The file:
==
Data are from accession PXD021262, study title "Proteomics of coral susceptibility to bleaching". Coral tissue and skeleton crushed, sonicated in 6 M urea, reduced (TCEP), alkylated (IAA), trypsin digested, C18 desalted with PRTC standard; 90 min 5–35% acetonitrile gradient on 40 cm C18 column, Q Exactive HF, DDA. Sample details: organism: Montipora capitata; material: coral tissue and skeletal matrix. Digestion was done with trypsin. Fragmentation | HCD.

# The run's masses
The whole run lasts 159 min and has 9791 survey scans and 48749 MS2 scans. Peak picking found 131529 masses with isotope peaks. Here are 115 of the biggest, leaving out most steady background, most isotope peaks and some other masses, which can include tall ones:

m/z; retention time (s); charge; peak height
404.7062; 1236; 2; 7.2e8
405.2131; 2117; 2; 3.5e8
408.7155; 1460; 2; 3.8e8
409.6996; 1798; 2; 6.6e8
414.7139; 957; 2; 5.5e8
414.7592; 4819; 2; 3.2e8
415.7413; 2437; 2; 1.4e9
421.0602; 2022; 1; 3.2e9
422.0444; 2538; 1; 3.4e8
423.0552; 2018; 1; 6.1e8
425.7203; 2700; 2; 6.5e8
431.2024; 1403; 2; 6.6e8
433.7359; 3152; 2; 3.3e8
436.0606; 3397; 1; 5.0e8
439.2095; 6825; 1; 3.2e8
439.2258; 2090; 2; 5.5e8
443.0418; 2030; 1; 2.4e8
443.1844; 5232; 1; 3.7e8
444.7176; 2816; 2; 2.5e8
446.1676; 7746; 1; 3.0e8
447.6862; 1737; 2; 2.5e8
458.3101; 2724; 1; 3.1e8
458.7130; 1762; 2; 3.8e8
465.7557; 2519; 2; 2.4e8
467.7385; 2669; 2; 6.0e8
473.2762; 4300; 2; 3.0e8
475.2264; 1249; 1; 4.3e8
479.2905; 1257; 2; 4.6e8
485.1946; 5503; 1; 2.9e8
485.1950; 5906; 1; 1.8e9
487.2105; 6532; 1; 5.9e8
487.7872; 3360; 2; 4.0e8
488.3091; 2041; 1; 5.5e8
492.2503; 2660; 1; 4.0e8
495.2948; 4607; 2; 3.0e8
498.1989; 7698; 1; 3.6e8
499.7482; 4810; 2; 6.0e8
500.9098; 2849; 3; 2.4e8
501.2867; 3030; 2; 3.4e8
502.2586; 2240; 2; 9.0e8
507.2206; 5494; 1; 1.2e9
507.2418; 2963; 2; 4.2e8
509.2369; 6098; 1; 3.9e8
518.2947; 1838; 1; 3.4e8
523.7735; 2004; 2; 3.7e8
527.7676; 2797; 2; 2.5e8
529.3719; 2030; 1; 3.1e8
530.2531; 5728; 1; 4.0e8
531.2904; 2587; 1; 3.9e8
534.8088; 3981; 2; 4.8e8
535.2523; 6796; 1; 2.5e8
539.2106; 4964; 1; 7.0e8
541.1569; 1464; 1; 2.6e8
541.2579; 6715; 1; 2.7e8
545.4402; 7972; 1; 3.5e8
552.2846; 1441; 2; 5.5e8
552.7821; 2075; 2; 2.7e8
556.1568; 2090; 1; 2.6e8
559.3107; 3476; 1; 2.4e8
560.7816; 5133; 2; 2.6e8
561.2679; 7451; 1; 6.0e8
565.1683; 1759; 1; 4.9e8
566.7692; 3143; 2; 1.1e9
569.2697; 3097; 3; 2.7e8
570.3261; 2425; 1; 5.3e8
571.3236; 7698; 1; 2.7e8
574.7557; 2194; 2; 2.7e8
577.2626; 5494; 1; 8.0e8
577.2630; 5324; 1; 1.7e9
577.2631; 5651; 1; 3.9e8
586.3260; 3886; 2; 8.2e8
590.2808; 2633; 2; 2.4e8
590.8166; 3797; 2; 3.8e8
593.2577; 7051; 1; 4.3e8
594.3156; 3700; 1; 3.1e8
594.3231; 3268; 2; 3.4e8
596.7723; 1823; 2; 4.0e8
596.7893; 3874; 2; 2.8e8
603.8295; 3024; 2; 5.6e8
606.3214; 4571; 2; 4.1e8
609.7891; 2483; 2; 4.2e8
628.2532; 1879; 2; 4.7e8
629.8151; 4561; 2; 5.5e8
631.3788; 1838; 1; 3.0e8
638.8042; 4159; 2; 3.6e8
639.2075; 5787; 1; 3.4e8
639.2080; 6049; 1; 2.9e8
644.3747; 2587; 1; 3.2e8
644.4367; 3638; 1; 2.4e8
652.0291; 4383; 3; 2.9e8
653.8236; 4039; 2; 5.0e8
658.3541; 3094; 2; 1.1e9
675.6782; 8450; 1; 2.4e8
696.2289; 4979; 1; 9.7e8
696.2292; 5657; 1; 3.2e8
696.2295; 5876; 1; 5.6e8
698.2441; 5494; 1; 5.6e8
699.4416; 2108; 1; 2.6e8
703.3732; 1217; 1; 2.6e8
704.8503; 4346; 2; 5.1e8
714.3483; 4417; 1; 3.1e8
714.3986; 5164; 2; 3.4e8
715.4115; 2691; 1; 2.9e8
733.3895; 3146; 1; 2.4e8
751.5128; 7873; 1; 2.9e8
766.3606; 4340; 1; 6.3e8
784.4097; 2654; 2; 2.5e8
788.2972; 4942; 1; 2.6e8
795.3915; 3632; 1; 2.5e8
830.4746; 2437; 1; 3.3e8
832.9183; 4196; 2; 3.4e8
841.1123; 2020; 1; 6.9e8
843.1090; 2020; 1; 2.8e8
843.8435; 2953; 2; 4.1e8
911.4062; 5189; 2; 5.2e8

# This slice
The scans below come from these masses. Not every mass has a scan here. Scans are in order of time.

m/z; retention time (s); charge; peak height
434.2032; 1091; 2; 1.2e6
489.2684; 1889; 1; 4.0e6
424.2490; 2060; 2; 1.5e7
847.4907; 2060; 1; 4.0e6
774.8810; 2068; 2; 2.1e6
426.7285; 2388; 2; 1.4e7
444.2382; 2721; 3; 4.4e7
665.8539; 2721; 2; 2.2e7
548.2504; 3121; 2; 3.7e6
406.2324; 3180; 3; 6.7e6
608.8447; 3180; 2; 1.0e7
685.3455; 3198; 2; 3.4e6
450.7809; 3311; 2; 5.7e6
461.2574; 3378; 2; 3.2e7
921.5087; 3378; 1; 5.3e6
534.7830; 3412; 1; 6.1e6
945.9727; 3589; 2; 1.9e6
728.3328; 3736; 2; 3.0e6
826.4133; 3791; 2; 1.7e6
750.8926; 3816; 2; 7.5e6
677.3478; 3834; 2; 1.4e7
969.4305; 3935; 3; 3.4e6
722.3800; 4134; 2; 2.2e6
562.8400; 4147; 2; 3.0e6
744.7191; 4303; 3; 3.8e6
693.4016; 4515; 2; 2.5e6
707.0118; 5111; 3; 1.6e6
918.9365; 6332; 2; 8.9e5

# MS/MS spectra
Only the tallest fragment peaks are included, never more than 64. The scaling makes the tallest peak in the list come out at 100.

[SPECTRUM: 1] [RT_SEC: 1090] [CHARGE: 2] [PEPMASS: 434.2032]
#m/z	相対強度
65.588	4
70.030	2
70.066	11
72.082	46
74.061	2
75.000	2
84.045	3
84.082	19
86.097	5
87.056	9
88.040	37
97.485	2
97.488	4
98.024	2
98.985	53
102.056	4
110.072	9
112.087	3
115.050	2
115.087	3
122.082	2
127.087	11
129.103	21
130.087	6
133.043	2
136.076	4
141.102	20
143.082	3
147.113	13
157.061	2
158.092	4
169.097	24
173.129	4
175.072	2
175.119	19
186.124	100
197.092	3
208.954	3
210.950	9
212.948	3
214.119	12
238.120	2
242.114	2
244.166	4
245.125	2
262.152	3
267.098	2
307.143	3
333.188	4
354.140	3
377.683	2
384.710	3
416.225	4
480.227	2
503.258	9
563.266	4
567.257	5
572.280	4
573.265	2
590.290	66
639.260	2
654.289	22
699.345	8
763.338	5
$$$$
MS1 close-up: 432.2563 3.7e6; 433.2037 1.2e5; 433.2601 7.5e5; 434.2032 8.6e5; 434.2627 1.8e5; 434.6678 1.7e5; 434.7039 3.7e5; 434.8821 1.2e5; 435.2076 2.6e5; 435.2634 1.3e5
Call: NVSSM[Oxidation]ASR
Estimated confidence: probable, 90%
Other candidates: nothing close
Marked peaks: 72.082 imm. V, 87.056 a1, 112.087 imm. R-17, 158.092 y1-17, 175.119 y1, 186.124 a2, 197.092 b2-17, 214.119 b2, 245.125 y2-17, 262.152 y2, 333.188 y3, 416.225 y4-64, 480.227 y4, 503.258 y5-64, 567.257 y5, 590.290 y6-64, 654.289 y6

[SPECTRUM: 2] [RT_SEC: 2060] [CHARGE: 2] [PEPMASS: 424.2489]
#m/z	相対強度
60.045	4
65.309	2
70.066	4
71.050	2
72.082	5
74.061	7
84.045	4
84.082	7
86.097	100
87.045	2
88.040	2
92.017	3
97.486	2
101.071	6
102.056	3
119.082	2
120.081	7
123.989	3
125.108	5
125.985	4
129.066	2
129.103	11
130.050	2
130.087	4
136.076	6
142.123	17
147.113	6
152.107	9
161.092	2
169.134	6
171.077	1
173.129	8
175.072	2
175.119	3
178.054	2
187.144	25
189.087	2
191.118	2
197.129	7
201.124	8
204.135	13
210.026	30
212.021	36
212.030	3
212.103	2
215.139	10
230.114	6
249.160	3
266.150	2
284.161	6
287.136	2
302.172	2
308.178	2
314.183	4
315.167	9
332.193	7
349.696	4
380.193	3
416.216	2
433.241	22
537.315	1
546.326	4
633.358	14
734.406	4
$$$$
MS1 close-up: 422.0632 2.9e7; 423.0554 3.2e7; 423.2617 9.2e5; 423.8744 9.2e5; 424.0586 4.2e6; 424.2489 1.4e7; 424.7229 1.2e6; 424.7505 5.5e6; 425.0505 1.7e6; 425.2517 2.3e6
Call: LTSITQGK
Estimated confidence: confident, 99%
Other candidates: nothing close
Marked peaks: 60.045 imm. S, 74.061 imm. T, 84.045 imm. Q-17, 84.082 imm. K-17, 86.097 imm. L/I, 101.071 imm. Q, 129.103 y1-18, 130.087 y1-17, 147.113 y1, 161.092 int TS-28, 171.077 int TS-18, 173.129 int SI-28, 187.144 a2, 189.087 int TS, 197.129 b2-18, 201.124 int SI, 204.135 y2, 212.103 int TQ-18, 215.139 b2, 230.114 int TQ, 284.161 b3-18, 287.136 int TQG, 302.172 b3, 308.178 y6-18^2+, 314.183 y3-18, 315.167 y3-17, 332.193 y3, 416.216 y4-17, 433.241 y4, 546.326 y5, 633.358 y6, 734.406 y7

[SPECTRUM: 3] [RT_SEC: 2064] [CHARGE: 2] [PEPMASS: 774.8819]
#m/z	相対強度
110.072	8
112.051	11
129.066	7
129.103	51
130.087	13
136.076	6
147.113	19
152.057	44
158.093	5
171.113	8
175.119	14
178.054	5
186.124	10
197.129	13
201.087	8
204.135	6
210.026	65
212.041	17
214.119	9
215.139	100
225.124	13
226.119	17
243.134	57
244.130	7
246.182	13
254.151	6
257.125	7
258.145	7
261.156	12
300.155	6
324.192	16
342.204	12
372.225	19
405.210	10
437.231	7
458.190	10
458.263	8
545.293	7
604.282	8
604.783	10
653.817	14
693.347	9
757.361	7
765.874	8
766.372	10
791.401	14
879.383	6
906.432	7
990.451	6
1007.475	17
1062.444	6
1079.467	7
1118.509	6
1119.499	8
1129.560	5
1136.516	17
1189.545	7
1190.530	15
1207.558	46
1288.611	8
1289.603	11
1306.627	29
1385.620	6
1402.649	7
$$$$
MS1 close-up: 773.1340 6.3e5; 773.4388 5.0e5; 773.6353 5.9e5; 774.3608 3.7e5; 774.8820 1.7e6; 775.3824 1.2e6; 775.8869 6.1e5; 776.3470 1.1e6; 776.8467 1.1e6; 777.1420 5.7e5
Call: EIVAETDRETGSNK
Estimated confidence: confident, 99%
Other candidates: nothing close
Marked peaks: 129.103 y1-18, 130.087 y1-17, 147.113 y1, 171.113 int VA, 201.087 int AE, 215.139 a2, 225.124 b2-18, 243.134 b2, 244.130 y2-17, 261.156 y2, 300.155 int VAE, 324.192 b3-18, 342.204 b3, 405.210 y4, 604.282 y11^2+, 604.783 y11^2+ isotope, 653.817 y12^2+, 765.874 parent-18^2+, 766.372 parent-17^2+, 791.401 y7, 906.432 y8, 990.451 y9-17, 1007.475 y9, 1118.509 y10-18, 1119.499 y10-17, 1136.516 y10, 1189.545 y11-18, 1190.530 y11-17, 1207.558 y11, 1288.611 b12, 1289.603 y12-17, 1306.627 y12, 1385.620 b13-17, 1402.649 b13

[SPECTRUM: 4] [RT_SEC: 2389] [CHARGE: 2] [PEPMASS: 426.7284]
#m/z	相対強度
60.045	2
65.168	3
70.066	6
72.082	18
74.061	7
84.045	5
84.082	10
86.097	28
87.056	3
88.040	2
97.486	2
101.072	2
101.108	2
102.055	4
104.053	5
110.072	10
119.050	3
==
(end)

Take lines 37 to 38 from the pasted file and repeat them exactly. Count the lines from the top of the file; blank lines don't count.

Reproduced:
488.3091; 2041; 1; 5.5e8
492.2503; 2660; 1; 4.0e8